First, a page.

Louisville Real Estate Continues to Grow

Anthony Parker on Real Estate Investing

For sale sign

When it comes to the real estate market collapse and subsequent recession, few cities in the U.S. have weathered the storm like Louisville, Kentucky.

For the most part, the city wasn’t hit nearly as hard by the real estate crisis as other areas in the region, like nearby Cleveland. The turnaround could even be described as quick, as prices and other key metrics began approaching previous highs faster than other cities in the country.

Now, Louisville real estate continues to grow and develop.

Forecast for Louisville Real Estate Looks Strong

Recently, area real estate experts examined current trends and statistics to get a handle on how real estate would advance in 2014. According to the Greater Louisville Realtors Association, 11 percent more homes were sold in 2013 than 2012. The city appears to be in a grip of a seller’s market, with a plethora of buyers fighting over limited supply.

In addition to widespread demand, home prices have risen – by as much as 2.1 percent from 2013 so far in 2014, to a median selling price of $103,500. And even though monthly sales have fallen lately due to the weather, the first month of 2014 had the second-highest number of home sales for January since 2007.

As a result, experts predict that 2014 will be another banner year for Louisville real estate.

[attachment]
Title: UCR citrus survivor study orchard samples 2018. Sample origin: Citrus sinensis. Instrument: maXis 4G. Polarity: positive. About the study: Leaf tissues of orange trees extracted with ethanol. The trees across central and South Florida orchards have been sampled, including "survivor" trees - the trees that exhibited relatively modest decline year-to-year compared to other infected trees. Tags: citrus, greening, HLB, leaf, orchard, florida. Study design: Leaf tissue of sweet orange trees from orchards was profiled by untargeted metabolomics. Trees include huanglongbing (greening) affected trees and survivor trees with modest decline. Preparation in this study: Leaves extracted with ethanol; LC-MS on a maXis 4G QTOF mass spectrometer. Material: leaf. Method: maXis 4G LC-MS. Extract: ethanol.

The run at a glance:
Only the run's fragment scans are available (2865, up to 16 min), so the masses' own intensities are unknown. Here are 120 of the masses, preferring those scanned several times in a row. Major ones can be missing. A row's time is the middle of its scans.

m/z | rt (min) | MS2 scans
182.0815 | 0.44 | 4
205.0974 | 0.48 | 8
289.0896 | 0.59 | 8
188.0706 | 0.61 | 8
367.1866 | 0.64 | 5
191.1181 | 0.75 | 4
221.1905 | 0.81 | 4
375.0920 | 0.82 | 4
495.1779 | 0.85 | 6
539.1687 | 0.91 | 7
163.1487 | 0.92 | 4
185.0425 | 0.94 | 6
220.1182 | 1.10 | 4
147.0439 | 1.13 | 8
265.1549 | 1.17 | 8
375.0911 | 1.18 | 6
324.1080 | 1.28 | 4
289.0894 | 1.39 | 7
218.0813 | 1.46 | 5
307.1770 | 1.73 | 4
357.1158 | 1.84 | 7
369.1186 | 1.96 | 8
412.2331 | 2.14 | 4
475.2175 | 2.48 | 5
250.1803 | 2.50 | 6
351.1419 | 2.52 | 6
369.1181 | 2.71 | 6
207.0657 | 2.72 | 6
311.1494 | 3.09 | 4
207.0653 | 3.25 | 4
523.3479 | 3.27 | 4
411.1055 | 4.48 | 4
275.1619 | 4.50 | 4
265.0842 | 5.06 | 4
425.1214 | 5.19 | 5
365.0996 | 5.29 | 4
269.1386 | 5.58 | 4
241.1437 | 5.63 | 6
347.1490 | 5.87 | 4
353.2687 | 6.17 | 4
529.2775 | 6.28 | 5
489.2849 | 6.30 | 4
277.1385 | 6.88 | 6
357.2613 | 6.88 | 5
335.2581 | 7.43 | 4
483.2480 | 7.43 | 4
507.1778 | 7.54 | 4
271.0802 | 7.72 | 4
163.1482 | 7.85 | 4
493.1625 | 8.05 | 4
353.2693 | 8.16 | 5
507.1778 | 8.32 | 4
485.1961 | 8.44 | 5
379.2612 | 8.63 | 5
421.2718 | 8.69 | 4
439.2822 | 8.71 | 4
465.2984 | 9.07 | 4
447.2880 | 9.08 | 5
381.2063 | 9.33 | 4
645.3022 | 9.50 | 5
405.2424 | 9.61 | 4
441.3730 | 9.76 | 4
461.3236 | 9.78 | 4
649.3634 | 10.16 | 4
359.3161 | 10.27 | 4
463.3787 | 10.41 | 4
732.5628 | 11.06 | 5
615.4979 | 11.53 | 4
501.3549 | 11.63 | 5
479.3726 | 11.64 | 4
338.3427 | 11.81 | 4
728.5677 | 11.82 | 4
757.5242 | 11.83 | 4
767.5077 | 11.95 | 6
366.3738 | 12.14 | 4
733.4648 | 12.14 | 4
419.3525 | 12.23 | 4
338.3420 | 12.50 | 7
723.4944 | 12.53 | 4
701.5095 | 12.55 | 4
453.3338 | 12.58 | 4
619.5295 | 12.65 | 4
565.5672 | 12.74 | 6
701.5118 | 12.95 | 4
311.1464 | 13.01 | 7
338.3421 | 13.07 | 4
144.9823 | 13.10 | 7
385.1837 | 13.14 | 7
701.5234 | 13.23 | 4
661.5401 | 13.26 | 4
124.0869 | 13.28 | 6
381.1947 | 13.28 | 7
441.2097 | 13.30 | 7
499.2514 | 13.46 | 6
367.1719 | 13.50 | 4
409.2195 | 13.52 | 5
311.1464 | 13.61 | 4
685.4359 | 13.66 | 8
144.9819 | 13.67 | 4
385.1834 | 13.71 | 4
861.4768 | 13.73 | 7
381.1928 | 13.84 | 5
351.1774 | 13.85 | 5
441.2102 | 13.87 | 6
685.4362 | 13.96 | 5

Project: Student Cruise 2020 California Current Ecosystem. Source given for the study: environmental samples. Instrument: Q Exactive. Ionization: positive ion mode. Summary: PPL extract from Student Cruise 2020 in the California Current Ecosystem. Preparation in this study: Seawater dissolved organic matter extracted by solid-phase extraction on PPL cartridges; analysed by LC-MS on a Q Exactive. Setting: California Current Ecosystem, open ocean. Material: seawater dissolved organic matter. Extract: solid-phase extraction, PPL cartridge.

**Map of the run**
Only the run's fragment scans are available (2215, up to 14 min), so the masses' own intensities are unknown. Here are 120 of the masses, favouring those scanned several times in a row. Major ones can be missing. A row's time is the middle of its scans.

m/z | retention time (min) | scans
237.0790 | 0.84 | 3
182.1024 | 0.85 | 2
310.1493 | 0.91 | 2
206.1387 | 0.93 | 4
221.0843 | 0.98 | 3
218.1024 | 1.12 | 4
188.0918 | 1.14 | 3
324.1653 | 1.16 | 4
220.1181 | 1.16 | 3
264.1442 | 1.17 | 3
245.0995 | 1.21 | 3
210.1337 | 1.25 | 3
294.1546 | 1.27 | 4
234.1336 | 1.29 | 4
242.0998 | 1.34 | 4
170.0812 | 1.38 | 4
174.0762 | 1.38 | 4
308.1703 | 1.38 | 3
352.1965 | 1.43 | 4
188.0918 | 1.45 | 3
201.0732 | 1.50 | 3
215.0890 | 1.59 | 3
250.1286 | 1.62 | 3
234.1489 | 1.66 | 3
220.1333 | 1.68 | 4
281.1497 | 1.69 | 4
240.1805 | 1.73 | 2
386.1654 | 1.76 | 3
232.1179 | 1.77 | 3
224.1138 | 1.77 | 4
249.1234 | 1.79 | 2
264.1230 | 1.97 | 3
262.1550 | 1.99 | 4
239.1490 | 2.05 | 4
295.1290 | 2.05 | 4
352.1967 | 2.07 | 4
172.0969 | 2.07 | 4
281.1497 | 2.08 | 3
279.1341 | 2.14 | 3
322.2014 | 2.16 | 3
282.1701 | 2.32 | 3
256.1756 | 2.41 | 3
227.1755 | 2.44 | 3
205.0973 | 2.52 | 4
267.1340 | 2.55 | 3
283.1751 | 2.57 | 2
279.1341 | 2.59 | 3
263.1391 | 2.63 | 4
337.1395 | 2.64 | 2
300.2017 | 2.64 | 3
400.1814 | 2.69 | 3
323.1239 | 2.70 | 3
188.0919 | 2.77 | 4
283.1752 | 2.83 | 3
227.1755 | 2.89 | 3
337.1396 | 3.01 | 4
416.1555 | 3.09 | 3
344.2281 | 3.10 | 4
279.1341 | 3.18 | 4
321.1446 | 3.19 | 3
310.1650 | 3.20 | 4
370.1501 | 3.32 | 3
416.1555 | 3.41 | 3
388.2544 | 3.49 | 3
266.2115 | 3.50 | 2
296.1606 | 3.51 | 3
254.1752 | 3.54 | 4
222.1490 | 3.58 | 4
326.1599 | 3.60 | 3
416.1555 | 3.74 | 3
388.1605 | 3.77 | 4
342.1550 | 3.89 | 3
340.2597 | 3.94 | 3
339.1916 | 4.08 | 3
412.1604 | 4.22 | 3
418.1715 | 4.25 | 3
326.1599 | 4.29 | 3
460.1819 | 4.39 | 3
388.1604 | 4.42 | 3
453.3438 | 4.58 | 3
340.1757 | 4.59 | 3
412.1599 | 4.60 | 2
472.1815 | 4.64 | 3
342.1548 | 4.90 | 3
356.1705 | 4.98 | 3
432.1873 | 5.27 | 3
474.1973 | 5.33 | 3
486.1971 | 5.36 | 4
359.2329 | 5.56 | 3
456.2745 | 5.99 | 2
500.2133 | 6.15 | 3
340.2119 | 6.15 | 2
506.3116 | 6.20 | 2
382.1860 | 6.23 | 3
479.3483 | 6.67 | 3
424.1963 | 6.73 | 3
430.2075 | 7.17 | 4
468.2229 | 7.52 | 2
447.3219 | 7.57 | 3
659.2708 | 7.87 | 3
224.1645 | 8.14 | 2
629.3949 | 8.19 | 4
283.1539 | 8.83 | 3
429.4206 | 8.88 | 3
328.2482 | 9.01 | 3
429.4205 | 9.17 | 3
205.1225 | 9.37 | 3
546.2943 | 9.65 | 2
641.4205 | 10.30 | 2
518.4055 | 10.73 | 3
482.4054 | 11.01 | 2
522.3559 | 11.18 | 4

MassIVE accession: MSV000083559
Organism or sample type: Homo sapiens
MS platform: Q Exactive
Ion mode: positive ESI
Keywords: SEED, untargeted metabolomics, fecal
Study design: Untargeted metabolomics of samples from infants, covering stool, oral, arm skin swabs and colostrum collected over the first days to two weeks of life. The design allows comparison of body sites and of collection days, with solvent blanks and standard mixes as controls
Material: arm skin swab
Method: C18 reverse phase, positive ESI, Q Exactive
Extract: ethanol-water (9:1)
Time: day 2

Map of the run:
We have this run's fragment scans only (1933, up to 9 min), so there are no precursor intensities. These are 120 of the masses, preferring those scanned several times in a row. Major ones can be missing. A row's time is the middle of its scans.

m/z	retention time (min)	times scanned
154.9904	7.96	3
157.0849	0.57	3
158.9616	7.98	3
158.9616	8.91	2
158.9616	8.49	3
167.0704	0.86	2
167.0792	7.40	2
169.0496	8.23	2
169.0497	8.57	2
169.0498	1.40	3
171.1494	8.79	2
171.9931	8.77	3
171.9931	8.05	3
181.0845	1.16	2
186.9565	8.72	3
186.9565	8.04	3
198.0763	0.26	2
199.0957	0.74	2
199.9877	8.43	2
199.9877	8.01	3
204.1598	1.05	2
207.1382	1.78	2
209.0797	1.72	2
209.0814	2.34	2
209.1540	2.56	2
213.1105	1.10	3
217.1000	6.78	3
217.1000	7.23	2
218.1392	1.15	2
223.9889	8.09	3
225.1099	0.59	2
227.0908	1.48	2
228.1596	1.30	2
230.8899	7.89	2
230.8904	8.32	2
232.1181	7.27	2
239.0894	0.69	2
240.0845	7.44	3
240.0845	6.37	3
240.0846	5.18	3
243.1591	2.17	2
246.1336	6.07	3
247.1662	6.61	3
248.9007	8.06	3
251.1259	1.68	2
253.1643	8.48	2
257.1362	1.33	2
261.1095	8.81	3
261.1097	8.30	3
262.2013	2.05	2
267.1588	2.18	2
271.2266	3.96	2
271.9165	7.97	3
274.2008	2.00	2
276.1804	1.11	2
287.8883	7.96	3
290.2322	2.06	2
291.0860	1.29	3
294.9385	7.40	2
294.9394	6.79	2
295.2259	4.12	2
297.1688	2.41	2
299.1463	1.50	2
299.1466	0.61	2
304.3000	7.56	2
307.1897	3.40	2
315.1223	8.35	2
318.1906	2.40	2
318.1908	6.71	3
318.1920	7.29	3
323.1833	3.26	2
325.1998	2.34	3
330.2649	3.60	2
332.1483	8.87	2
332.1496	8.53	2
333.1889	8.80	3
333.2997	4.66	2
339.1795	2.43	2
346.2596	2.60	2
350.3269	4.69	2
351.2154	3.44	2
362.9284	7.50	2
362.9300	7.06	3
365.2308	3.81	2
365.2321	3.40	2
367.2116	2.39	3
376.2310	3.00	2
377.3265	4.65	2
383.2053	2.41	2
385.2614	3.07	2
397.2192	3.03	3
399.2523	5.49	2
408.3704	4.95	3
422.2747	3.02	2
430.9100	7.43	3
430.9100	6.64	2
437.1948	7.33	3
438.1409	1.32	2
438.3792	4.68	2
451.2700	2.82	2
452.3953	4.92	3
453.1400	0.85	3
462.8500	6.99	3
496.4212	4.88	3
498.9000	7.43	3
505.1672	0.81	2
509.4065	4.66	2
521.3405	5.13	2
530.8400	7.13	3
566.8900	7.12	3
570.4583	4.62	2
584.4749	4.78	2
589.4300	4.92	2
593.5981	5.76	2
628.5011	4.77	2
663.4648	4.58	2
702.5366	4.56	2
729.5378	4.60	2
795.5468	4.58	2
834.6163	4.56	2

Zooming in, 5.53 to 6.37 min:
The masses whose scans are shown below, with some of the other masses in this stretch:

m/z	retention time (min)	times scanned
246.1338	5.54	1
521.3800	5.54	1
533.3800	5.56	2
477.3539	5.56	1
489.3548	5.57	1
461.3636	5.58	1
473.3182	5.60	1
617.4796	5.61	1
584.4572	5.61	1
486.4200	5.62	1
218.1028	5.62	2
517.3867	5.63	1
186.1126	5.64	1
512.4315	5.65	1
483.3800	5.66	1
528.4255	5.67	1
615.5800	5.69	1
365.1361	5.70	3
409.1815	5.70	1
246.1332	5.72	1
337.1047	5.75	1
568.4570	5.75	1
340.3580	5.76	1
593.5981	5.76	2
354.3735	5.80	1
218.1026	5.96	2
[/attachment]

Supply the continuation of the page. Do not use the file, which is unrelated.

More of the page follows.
Louisville Foreclosures Fall

The foreclosure market in Louisville has also improved, as fewer homes overall have entered the foreclosure process (only 4,234 homes entered the process in 2013, compared to 5,299 in 2010). There are still plenty of homes to be had; of the 4,234 homes in the foreclosure pipeline in 2013, only 2,357 sold. That means there were at least 1,877 bank-owned properties up for grabs in the greater Louisville area.

The time in the pipeline for Louisville foreclosures is also down. The average home took 148 days to be sold while in foreclosure in 2010. Currently, however, the average time is just under two months at 56 days.

Experts expect fewer foreclosures to be entered into the pipeline and fewer foreclosure sales, in line with national trends. The number of homes set for auction is expected to fall to around 3,200, a significant decrease from 2013’s numbers.

Those looking to take advantage of Louisville foreclosures and other real estate options should move quickly, as the market is heating up and only improving from here on.